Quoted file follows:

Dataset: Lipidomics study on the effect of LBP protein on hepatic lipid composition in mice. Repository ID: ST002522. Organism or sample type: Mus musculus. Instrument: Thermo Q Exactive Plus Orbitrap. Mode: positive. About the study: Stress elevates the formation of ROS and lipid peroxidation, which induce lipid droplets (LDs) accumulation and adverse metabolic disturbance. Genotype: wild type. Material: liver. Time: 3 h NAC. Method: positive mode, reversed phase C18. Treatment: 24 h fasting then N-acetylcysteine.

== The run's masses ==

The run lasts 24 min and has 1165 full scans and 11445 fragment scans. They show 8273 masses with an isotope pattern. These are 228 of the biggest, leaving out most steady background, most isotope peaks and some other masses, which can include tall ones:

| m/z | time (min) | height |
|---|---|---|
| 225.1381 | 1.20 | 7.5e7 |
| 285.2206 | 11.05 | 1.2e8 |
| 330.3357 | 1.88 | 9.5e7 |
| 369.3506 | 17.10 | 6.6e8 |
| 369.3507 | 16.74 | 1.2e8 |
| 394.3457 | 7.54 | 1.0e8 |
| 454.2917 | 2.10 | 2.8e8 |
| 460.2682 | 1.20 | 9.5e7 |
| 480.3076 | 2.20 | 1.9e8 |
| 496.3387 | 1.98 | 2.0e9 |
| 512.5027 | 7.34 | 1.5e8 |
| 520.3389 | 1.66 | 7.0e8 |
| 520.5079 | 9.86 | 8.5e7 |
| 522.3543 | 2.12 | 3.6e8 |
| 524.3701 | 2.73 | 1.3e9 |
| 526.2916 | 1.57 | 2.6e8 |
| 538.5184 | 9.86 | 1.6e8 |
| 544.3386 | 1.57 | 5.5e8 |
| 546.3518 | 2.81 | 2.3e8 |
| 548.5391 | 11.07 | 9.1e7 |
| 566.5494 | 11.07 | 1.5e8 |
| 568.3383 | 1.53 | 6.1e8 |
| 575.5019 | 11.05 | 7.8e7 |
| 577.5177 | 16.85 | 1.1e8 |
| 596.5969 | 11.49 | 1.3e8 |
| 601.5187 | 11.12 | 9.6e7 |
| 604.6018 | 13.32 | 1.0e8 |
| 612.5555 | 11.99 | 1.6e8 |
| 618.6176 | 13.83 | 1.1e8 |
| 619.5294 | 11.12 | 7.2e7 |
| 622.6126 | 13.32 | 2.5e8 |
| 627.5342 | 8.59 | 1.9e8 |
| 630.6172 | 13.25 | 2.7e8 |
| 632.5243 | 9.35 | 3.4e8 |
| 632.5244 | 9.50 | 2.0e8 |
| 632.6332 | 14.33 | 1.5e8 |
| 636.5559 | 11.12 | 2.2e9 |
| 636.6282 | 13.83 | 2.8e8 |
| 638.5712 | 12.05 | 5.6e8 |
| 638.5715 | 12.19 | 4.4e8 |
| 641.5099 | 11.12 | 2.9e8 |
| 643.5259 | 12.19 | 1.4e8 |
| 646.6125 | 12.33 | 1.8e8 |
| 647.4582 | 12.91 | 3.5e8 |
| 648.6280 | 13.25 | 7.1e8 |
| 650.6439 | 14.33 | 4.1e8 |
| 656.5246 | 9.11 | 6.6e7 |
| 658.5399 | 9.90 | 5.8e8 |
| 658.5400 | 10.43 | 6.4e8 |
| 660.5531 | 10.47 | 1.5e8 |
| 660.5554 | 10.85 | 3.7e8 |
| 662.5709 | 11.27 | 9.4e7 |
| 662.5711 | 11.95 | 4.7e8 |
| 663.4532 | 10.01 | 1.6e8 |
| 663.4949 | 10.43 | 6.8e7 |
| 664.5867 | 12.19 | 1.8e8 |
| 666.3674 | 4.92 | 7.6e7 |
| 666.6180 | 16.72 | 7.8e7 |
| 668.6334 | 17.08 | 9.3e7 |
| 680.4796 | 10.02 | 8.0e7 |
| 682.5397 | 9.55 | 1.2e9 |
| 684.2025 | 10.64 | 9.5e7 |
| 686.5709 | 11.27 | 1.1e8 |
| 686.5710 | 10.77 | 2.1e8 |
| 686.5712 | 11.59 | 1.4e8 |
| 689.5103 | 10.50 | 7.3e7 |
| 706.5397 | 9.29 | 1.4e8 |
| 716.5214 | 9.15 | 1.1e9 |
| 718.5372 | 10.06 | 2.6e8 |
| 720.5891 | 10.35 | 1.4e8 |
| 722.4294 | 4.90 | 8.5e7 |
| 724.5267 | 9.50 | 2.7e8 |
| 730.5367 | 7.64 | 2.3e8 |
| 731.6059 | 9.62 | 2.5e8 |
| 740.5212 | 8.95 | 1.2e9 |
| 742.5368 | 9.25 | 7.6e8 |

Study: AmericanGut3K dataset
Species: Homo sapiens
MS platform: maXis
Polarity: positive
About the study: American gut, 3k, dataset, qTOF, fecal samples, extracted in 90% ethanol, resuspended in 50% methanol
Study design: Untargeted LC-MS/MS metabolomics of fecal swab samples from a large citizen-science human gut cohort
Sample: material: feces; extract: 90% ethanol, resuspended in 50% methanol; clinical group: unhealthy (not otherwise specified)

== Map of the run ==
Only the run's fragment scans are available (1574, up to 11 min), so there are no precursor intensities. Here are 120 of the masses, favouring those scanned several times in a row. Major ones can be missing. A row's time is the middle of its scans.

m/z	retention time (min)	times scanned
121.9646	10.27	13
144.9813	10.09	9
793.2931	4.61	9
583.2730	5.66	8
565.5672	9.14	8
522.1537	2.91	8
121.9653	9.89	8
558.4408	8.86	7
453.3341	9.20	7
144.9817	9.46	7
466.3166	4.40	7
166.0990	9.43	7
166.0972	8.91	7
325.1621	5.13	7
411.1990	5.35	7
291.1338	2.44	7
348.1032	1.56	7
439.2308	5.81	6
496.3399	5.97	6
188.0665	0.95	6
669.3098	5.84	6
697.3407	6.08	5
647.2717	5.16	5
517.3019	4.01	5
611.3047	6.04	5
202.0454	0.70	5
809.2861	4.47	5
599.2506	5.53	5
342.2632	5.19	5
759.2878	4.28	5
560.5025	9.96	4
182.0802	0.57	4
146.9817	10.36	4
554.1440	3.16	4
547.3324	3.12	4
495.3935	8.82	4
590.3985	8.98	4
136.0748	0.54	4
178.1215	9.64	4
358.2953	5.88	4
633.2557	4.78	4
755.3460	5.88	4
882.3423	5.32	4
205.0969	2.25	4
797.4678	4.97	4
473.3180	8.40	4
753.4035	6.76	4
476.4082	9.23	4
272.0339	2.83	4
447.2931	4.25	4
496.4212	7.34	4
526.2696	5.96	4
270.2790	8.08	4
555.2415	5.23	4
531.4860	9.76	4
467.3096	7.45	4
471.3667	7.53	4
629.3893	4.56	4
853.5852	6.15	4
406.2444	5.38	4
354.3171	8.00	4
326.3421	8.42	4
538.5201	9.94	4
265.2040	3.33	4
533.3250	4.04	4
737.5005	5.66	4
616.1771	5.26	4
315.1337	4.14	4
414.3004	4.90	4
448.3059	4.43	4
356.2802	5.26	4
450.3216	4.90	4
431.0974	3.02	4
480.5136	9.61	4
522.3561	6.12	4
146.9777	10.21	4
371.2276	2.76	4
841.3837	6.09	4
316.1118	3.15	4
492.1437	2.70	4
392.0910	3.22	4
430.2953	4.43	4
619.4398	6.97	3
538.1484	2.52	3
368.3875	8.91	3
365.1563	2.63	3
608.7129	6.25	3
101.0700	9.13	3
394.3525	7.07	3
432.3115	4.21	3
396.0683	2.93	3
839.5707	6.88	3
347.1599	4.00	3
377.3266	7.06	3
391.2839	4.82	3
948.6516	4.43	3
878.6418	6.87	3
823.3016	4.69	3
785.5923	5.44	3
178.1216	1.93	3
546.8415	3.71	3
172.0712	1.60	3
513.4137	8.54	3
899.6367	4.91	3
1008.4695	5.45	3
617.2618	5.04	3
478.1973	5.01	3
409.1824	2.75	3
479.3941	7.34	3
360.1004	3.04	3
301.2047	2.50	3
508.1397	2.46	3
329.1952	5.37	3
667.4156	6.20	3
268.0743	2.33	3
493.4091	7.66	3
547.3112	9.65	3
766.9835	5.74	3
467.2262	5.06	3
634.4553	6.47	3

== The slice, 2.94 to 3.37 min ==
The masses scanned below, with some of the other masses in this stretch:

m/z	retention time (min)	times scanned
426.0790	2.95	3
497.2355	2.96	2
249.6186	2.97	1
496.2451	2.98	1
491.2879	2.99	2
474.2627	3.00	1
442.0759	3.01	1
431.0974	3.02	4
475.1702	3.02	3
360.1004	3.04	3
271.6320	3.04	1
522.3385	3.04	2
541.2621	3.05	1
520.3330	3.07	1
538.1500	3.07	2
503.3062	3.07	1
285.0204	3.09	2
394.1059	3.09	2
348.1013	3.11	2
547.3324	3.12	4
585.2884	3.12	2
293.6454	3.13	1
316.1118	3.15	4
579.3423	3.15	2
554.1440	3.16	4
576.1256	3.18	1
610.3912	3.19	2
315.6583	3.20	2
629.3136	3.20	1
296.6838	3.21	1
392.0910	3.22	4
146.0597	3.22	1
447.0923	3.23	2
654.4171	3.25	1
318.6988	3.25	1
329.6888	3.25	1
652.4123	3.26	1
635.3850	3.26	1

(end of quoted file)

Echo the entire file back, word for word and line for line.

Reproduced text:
Dataset: Lipidomics study on the effect of LBP protein on hepatic lipid composition in mice. Repository ID: ST002522. Organism or sample type: Mus musculus. Instrument: Thermo Q Exactive Plus Orbitrap. Mode: positive. About the study: Stress elevates the formation of ROS and lipid peroxidation, which induce lipid droplets (LDs) accumulation and adverse metabolic disturbance. Genotype: wild type. Material: liver. Time: 3 h NAC. Method: positive mode, reversed phase C18. Treatment: 24 h fasting then N-acetylcysteine.

== The run's masses ==

The run lasts 24 min and has 1165 full scans and 11445 fragment scans. They show 8273 masses with an isotope pattern. These are 228 of the biggest, leaving out most steady background, most isotope peaks and some other masses, which can include tall ones:

| m/z | time (min) | height |
|---|---|---|
| 225.1381 | 1.20 | 7.5e7 |
| 285.2206 | 11.05 | 1.2e8 |
| 330.3357 | 1.88 | 9.5e7 |
| 369.3506 | 17.10 | 6.6e8 |
| 369.3507 | 16.74 | 1.2e8 |
| 394.3457 | 7.54 | 1.0e8 |
| 454.2917 | 2.10 | 2.8e8 |
| 460.2682 | 1.20 | 9.5e7 |
| 480.3076 | 2.20 | 1.9e8 |
| 496.3387 | 1.98 | 2.0e9 |
| 512.5027 | 7.34 | 1.5e8 |
| 520.3389 | 1.66 | 7.0e8 |
| 520.5079 | 9.86 | 8.5e7 |
| 522.3543 | 2.12 | 3.6e8 |
| 524.3701 | 2.73 | 1.3e9 |
| 526.2916 | 1.57 | 2.6e8 |
| 538.5184 | 9.86 | 1.6e8 |
| 544.3386 | 1.57 | 5.5e8 |
| 546.3518 | 2.81 | 2.3e8 |
| 548.5391 | 11.07 | 9.1e7 |
| 566.5494 | 11.07 | 1.5e8 |
| 568.3383 | 1.53 | 6.1e8 |
| 575.5019 | 11.05 | 7.8e7 |
| 577.5177 | 16.85 | 1.1e8 |
| 596.5969 | 11.49 | 1.3e8 |
| 601.5187 | 11.12 | 9.6e7 |
| 604.6018 | 13.32 | 1.0e8 |
| 612.5555 | 11.99 | 1.6e8 |
| 618.6176 | 13.83 | 1.1e8 |
| 619.5294 | 11.12 | 7.2e7 |
| 622.6126 | 13.32 | 2.5e8 |
| 627.5342 | 8.59 | 1.9e8 |
| 630.6172 | 13.25 | 2.7e8 |
| 632.5243 | 9.35 | 3.4e8 |
| 632.5244 | 9.50 | 2.0e8 |
| 632.6332 | 14.33 | 1.5e8 |
| 636.5559 | 11.12 | 2.2e9 |
| 636.6282 | 13.83 | 2.8e8 |
| 638.5712 | 12.05 | 5.6e8 |
| 638.5715 | 12.19 | 4.4e8 |
| 641.5099 | 11.12 | 2.9e8 |
| 643.5259 | 12.19 | 1.4e8 |
| 646.6125 | 12.33 | 1.8e8 |
| 647.4582 | 12.91 | 3.5e8 |
| 648.6280 | 13.25 | 7.1e8 |
| 650.6439 | 14.33 | 4.1e8 |
| 656.5246 | 9.11 | 6.6e7 |
| 658.5399 | 9.90 | 5.8e8 |
| 658.5400 | 10.43 | 6.4e8 |
| 660.5531 | 10.47 | 1.5e8 |
| 660.5554 | 10.85 | 3.7e8 |
| 662.5709 | 11.27 | 9.4e7 |
| 662.5711 | 11.95 | 4.7e8 |
| 663.4532 | 10.01 | 1.6e8 |
| 663.4949 | 10.43 | 6.8e7 |
| 664.5867 | 12.19 | 1.8e8 |
| 666.3674 | 4.92 | 7.6e7 |
| 666.6180 | 16.72 | 7.8e7 |
| 668.6334 | 17.08 | 9.3e7 |
| 680.4796 | 10.02 | 8.0e7 |
| 682.5397 | 9.55 | 1.2e9 |
| 684.2025 | 10.64 | 9.5e7 |
| 686.5709 | 11.27 | 1.1e8 |
| 686.5710 | 10.77 | 2.1e8 |
| 686.5712 | 11.59 | 1.4e8 |
| 689.5103 | 10.50 | 7.3e7 |
| 706.5397 | 9.29 | 1.4e8 |
| 716.5214 | 9.15 | 1.1e9 |
| 718.5372 | 10.06 | 2.6e8 |
| 720.5891 | 10.35 | 1.4e8 |
| 722.4294 | 4.90 | 8.5e7 |
| 724.5267 | 9.50 | 2.7e8 |
| 730.5367 | 7.64 | 2.3e8 |
| 731.6059 | 9.62 | 2.5e8 |
| 740.5212 | 8.95 | 1.2e9 |
| 742.5368 | 9.25 | 7.6e8 |

Study: AmericanGut3K dataset
Species: Homo sapiens
MS platform: maXis
Polarity: positive
About the study: American gut, 3k, dataset, qTOF, fecal samples, extracted in 90% ethanol, resuspended in 50% methanol
Study design: Untargeted LC-MS/MS metabolomics of fecal swab samples from a large citizen-science human gut cohort
Sample: material: feces; extract: 90% ethanol, resuspended in 50% methanol; clinical group: unhealthy (not otherwise specified)

== Map of the run ==
Only the run's fragment scans are available (1574, up to 11 min), so there are no precursor intensities. Here are 120 of the masses, favouring those scanned several times in a row. Major ones can be missing. A row's time is the middle of its scans.

m/z	retention time (min)	times scanned
121.9646	10.27	13
144.9813	10.09	9
793.2931	4.61	9
583.2730	5.66	8
565.5672	9.14	8
522.1537	2.91	8
121.9653	9.89	8
558.4408	8.86	7
453.3341	9.20	7
144.9817	9.46	7
466.3166	4.40	7
166.0990	9.43	7
166.0972	8.91	7
325.1621	5.13	7
411.1990	5.35	7
291.1338	2.44	7
348.1032	1.56	7
439.2308	5.81	6
496.3399	5.97	6
188.0665	0.95	6
669.3098	5.84	6
697.3407	6.08	5
647.2717	5.16	5
517.3019	4.01	5
611.3047	6.04	5
202.0454	0.70	5
809.2861	4.47	5
599.2506	5.53	5
342.2632	5.19	5
759.2878	4.28	5
560.5025	9.96	4
182.0802	0.57	4
146.9817	10.36	4
554.1440	3.16	4
547.3324	3.12	4
495.3935	8.82	4
590.3985	8.98	4
136.0748	0.54	4
178.1215	9.64	4
358.2953	5.88	4
633.2557	4.78	4
755.3460	5.88	4
882.3423	5.32	4
205.0969	2.25	4
797.4678	4.97	4
473.3180	8.40	4
753.4035	6.76	4
476.4082	9.23	4
272.0339	2.83	4
447.2931	4.25	4
496.4212	7.34	4
526.2696	5.96	4
270.2790	8.08	4
555.2415	5.23	4
531.4860	9.76	4
467.3096	7.45	4
471.3667	7.53	4
629.3893	4.56	4
853.5852	6.15	4
406.2444	5.38	4
354.3171	8.00	4
326.3421	8.42	4
538.5201	9.94	4
265.2040	3.33	4
533.3250	4.04	4
737.5005	5.66	4
616.1771	5.26	4
315.1337	4.14	4
414.3004	4.90	4
448.3059	4.43	4
356.2802	5.26	4
450.3216	4.90	4
431.0974	3.02	4
480.5136	9.61	4
522.3561	6.12	4
146.9777	10.21	4
371.2276	2.76	4
841.3837	6.09	4
316.1118	3.15	4
492.1437	2.70	4
392.0910	3.22	4
430.2953	4.43	4
619.4398	6.97	3
538.1484	2.52	3
368.3875	8.91	3
365.1563	2.63	3
608.7129	6.25	3
101.0700	9.13	3
394.3525	7.07	3
432.3115	4.21	3
396.0683	2.93	3
839.5707	6.88	3
347.1599	4.00	3
377.3266	7.06	3
391.2839	4.82	3
948.6516	4.43	3
878.6418	6.87	3
823.3016	4.69	3
785.5923	5.44	3
178.1216	1.93	3
546.8415	3.71	3
172.0712	1.60	3
513.4137	8.54	3
899.6367	4.91	3
1008.4695	5.45	3
617.2618	5.04	3
478.1973	5.01	3
409.1824	2.75	3
479.3941	7.34	3
360.1004	3.04	3
301.2047	2.50	3
508.1397	2.46	3
329.1952	5.37	3
667.4156	6.20	3
268.0743	2.33	3
493.4091	7.66	3
547.3112	9.65	3
766.9835	5.74	3
467.2262	5.06	3
634.4553	6.47	3

== The slice, 2.94 to 3.37 min ==
The masses scanned below, with some of the other masses in this stretch:

m/z	retention time (min)	times scanned
426.0790	2.95	3
497.2355	2.96	2
249.6186	2.97	1
496.2451	2.98	1
491.2879	2.99	2
474.2627	3.00	1
442.0759	3.01	1
431.0974	3.02	4
475.1702	3.02	3
360.1004	3.04	3
271.6320	3.04	1
522.3385	3.04	2
541.2621	3.05	1
520.3330	3.07	1
538.1500	3.07	2
503.3062	3.07	1
285.0204	3.09	2
394.1059	3.09	2
348.1013	3.11	2
547.3324	3.12	4
585.2884	3.12	2
293.6454	3.13	1
316.1118	3.15	4
579.3423	3.15	2
554.1440	3.16	4
576.1256	3.18	1
610.3912	3.19	2
315.6583	3.20	2
629.3136	3.20	1
296.6838	3.21	1
392.0910	3.22	4
146.0597	3.22	1
447.0923	3.23	2
654.4171	3.25	1
318.6988	3.25	1
329.6888	3.25	1
652.4123	3.26	1
635.3850	3.26	1